Again, the nervous dugout pacing started, but this time it was over concern for a teammate and no longer about entering the game.
"I considered pulling Charlie [Manuel] aside and asking him what to do. Shane is having such a great year and I didn't know why he was turning to the drink ... on the job!" said another player.
Eventually, the player asked the rest of the video session group to help him confront the outfielder about the beer.
Just before the beginning of the seventh inning the group of four players slowly and discreetly formed a circle around teammate Shane Victorino. They asked to speak to Shane privately in the tunnel leading to the clubhouse.
"I told them that in the fifth inning some crazy fan threw a beer on me," said a smiling, but annoyed Victorino. "They had totally missed that entire incident while they were studying tape of the Cubs."
"At first, we thought it was an excuse, then we realized what we had missed. The whole team had a good laugh," said one of the four players. "One of those good hearty laughs."
Thursday, August 13, 2009
On Saturday night the Ultimate Fighting Championship (UFC) made its first ever visit to Philadelphia when it erected the famous octagon on the Wachovia Center floor. The sell-out, salivating crowd came from all over to see firsthand the brutal hits, KO's, submissions and decisions (yes, even decisions are brutal) normally caught on Pay-Per-View.
The revved up crowd was treated to the swift Anderson Silva who seemed to toy with opponent Forrest Griffin and, eventually, knocked him out—in the first round. In the last fight of the evening lightweight champion BJ Penn outlasted Kenny Florian by submission in the 4th round. The audience was almost treated to another event as well.
Steven Van Brod, 28, of Hammonton, NJ, attempted to crash Philly's inaugural UFC event by parachuting into the arena a la November 1993 when, during the Riddick Bowe-Evander Holyfield fight (video above), a man parachuted into the outdoor stadium landing at the the edge of the ring where he was then tackled by spectators.
The skydive instructor neglected to take into account one factor ... the Wachovia Center has a roof.
"I really don't know what I was thinking. I've been planning the jump ever since they [the UFC] set the Philadelphia date and I just never thought about the roof," said Van Brod, who was shocked when informed that his rough landing above didn't register any reaction inside.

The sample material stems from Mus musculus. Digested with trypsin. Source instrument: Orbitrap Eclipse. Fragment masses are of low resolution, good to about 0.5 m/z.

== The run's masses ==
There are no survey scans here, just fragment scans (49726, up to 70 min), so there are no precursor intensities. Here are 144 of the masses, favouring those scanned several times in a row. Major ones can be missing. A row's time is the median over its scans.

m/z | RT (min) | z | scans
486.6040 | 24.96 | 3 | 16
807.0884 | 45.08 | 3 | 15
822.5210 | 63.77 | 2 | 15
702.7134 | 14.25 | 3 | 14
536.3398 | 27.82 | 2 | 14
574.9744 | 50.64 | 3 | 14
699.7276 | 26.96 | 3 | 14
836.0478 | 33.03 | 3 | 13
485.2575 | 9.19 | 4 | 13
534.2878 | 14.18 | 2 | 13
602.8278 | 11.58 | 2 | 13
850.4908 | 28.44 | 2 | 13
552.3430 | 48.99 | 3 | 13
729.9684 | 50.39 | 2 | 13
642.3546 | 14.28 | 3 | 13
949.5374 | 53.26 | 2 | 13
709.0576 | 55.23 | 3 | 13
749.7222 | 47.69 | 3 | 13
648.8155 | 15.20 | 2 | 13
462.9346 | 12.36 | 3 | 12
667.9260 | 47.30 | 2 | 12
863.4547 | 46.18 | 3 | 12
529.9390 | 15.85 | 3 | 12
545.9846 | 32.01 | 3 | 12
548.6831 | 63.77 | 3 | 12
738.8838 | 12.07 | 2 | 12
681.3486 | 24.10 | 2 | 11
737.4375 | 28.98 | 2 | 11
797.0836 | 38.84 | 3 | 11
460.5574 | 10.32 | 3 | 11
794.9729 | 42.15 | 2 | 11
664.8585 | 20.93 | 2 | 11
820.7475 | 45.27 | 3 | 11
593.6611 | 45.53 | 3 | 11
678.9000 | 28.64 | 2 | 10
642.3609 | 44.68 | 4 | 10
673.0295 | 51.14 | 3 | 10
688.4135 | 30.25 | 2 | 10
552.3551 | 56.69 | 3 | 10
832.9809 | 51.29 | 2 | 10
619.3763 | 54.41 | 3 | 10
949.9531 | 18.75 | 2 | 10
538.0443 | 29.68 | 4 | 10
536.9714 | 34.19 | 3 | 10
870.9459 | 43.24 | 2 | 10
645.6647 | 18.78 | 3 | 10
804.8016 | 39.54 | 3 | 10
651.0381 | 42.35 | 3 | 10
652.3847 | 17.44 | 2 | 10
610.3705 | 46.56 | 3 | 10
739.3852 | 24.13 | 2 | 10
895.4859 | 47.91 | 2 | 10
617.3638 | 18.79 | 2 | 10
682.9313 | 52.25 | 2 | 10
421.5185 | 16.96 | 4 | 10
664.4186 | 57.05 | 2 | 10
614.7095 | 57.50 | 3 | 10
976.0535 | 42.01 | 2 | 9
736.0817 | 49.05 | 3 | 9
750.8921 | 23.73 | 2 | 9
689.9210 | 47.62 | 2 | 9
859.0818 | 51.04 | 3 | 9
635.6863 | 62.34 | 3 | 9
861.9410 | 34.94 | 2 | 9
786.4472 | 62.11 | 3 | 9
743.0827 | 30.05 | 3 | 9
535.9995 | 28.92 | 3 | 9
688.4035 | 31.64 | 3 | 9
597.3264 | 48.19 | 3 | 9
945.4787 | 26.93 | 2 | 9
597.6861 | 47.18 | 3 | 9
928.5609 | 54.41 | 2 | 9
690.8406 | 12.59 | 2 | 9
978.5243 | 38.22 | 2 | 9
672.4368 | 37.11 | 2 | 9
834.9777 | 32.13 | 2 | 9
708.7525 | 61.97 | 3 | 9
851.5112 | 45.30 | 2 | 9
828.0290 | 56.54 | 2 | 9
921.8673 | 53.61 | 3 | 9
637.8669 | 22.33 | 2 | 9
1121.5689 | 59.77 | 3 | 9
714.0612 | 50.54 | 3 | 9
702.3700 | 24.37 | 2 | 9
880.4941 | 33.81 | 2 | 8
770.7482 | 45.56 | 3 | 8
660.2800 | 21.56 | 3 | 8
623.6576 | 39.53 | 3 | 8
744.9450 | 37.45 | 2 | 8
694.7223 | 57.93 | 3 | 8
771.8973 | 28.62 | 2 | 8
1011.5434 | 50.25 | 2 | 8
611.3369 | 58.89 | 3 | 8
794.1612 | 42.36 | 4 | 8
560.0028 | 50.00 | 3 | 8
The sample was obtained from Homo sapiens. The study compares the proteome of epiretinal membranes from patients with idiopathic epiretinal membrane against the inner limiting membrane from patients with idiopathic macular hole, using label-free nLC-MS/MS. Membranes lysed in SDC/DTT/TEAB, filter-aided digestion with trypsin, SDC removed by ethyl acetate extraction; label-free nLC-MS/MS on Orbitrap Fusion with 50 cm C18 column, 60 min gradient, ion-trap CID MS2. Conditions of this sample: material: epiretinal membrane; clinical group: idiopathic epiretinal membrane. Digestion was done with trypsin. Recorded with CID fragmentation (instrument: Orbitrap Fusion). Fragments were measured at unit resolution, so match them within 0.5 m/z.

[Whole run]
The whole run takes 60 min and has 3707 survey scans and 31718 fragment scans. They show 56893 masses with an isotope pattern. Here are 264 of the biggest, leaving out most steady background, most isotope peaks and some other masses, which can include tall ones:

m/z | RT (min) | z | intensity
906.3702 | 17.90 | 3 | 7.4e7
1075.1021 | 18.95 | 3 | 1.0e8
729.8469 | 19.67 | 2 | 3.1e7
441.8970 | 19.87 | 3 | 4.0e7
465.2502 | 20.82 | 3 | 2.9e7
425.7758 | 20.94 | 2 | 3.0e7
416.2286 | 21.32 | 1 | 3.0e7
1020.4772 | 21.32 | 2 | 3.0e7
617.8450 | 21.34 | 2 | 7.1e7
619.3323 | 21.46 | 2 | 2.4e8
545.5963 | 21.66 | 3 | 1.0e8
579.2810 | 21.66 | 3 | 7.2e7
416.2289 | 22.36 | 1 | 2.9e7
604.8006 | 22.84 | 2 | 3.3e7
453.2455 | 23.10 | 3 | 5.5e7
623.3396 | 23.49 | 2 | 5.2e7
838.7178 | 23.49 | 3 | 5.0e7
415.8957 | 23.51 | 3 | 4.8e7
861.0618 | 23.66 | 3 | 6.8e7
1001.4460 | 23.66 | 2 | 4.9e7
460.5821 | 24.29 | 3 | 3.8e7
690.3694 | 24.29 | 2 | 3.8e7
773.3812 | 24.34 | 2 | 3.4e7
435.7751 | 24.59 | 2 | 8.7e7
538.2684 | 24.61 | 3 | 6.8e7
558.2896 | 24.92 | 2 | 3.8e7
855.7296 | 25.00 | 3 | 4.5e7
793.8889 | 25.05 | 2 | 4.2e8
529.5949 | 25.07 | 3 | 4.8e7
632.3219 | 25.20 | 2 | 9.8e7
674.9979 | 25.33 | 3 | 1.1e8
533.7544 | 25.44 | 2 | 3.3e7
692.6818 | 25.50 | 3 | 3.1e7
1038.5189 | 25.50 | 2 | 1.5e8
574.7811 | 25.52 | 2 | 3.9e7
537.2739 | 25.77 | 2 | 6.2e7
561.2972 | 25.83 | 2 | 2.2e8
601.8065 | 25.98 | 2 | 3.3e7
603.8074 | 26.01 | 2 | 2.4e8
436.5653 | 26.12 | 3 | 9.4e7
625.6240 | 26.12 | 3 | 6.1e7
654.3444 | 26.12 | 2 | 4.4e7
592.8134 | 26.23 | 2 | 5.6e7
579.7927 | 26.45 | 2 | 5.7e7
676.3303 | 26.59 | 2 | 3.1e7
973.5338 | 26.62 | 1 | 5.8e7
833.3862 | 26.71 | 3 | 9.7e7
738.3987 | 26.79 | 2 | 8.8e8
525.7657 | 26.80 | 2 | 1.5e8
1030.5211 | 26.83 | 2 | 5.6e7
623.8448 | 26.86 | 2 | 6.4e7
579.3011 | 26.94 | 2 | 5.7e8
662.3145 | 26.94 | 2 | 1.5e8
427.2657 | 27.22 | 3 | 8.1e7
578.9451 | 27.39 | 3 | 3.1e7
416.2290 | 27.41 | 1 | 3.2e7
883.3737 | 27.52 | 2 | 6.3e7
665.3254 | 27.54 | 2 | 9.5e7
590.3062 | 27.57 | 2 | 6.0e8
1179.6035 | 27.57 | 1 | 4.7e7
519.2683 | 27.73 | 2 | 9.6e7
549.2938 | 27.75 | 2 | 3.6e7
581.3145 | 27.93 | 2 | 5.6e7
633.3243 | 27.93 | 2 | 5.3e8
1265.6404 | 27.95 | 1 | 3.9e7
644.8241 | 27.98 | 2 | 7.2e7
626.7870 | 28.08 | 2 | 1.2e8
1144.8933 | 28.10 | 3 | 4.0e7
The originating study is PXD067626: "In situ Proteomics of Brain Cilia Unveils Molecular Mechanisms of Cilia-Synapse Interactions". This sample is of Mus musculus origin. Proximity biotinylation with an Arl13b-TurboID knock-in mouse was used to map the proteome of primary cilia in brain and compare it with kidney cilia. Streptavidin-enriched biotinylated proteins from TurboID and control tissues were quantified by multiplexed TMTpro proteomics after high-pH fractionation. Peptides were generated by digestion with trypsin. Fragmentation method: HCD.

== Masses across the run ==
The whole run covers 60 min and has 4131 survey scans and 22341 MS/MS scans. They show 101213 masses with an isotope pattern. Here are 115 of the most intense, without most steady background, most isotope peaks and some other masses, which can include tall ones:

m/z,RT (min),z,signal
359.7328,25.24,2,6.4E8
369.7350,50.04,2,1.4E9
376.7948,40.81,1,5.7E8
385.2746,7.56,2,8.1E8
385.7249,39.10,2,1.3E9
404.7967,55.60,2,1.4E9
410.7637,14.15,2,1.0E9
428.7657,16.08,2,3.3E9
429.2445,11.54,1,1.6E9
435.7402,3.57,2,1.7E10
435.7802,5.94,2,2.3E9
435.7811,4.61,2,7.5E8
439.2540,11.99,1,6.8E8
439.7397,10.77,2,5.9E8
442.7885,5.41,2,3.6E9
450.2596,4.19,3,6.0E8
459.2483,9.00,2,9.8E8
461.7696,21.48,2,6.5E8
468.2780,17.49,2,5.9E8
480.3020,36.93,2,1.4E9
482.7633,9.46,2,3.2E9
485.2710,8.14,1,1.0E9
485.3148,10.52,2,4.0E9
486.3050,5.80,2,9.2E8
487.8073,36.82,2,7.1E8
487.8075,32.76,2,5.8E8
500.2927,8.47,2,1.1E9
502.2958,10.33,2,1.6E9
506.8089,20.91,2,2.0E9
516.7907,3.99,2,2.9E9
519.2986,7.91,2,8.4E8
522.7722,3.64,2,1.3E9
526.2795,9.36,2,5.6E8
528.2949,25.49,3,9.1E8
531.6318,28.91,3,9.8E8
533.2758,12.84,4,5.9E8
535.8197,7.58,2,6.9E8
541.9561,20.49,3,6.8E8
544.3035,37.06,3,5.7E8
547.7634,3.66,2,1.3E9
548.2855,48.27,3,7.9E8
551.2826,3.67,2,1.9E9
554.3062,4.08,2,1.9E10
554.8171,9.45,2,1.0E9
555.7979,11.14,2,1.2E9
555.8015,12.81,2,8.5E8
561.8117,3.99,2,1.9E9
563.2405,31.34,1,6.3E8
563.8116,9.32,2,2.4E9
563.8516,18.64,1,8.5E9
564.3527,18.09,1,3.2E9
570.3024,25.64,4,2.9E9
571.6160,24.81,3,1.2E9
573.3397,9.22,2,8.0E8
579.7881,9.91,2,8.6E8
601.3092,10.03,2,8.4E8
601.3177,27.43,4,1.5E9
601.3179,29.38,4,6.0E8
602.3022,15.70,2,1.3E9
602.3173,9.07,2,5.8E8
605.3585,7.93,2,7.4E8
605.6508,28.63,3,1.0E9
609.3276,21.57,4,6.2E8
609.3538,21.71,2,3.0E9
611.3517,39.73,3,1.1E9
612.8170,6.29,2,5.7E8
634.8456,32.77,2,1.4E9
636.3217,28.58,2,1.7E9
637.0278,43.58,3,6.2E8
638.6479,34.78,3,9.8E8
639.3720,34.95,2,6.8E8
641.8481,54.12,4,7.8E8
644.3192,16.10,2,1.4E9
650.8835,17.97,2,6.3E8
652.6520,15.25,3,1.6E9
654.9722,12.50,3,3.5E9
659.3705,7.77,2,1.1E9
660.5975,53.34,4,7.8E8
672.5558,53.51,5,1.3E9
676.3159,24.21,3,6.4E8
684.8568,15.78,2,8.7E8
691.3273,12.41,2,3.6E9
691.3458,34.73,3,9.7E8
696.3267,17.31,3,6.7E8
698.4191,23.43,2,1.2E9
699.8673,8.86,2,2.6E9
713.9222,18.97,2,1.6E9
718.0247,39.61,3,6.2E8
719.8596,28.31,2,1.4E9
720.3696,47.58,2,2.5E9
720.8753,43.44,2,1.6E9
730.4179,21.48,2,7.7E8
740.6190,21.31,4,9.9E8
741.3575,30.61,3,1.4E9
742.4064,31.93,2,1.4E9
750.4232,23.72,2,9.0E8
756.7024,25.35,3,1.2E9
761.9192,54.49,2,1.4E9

"So there wasn't any thud on the roof that the fans inside could hear?" asked a disappointed Van Brod. "All that work and planning and all those blueprints ... for nothing. I even bought a protractor."
It is not clear when the parachuter realized that he would not be entering the stadium, but the moment must have occurred before coming into contact with the roof. Van Brod claims he landed on the roof at 12:37 AM around the time Anderson Silva was defending his title against Forrest Griffin.
The arena's security on the outside did not noticed Van Brod on the first jump and, after calling friends who refused to help, repacked his parachute and jumped again, this time into the parking lot. It was here that he was apprehended by security and police and quickly taken into custody.
Officials are speculating that Van Brod had been in communication with one or many individuals inside the arena to better time his jump in the hopes of landing during one of the final two headline fights.
The fight that erupted in the lower level seating area between several fans, and drew the attention of the entire stadium, may have been related to the planned jump.
"We believe that Van Brod's inside guys, after looking up and seeing the roof, began blaming each other at the embarrassing oversight and the argument quickly erupted into a full-scale physical altercation," said Officer Paul Bride of the Philadelphia Police Department. "They were upset that the plan had been foiled by the above covering."
Van Brod and his accomplices can face up to six months in jail and significant community service if convicted.
Asked by reporters if he would ever parachute into an outdoor sporting event Van Brod replied, "Not if it was inside I wouldn't."
Friday, August 7, 2009
On Wednesday morning, a former Ride the Geese driver plunged a crowded school bus into the fast-moving Delaware River in Easton, PA. The incident occurred just south of the Northampton St Bridge off of Larry Holmes Dr. The bus was full of day campers heading to the upper Lehigh River for an overnight tubing and camping excursion. None of the twenty-seven children, nor the bus, have been found.
Driver Francis Gilbright began working for the Hecktown, PA-based HeckBus, Inc only two months ago after spending three years in Philadelphia as a Ride the Geese amphibious vehicle driver and tour guide. Three years of driving the streets of Philadelphia and taking the same watertight vehicle into the Delaware River.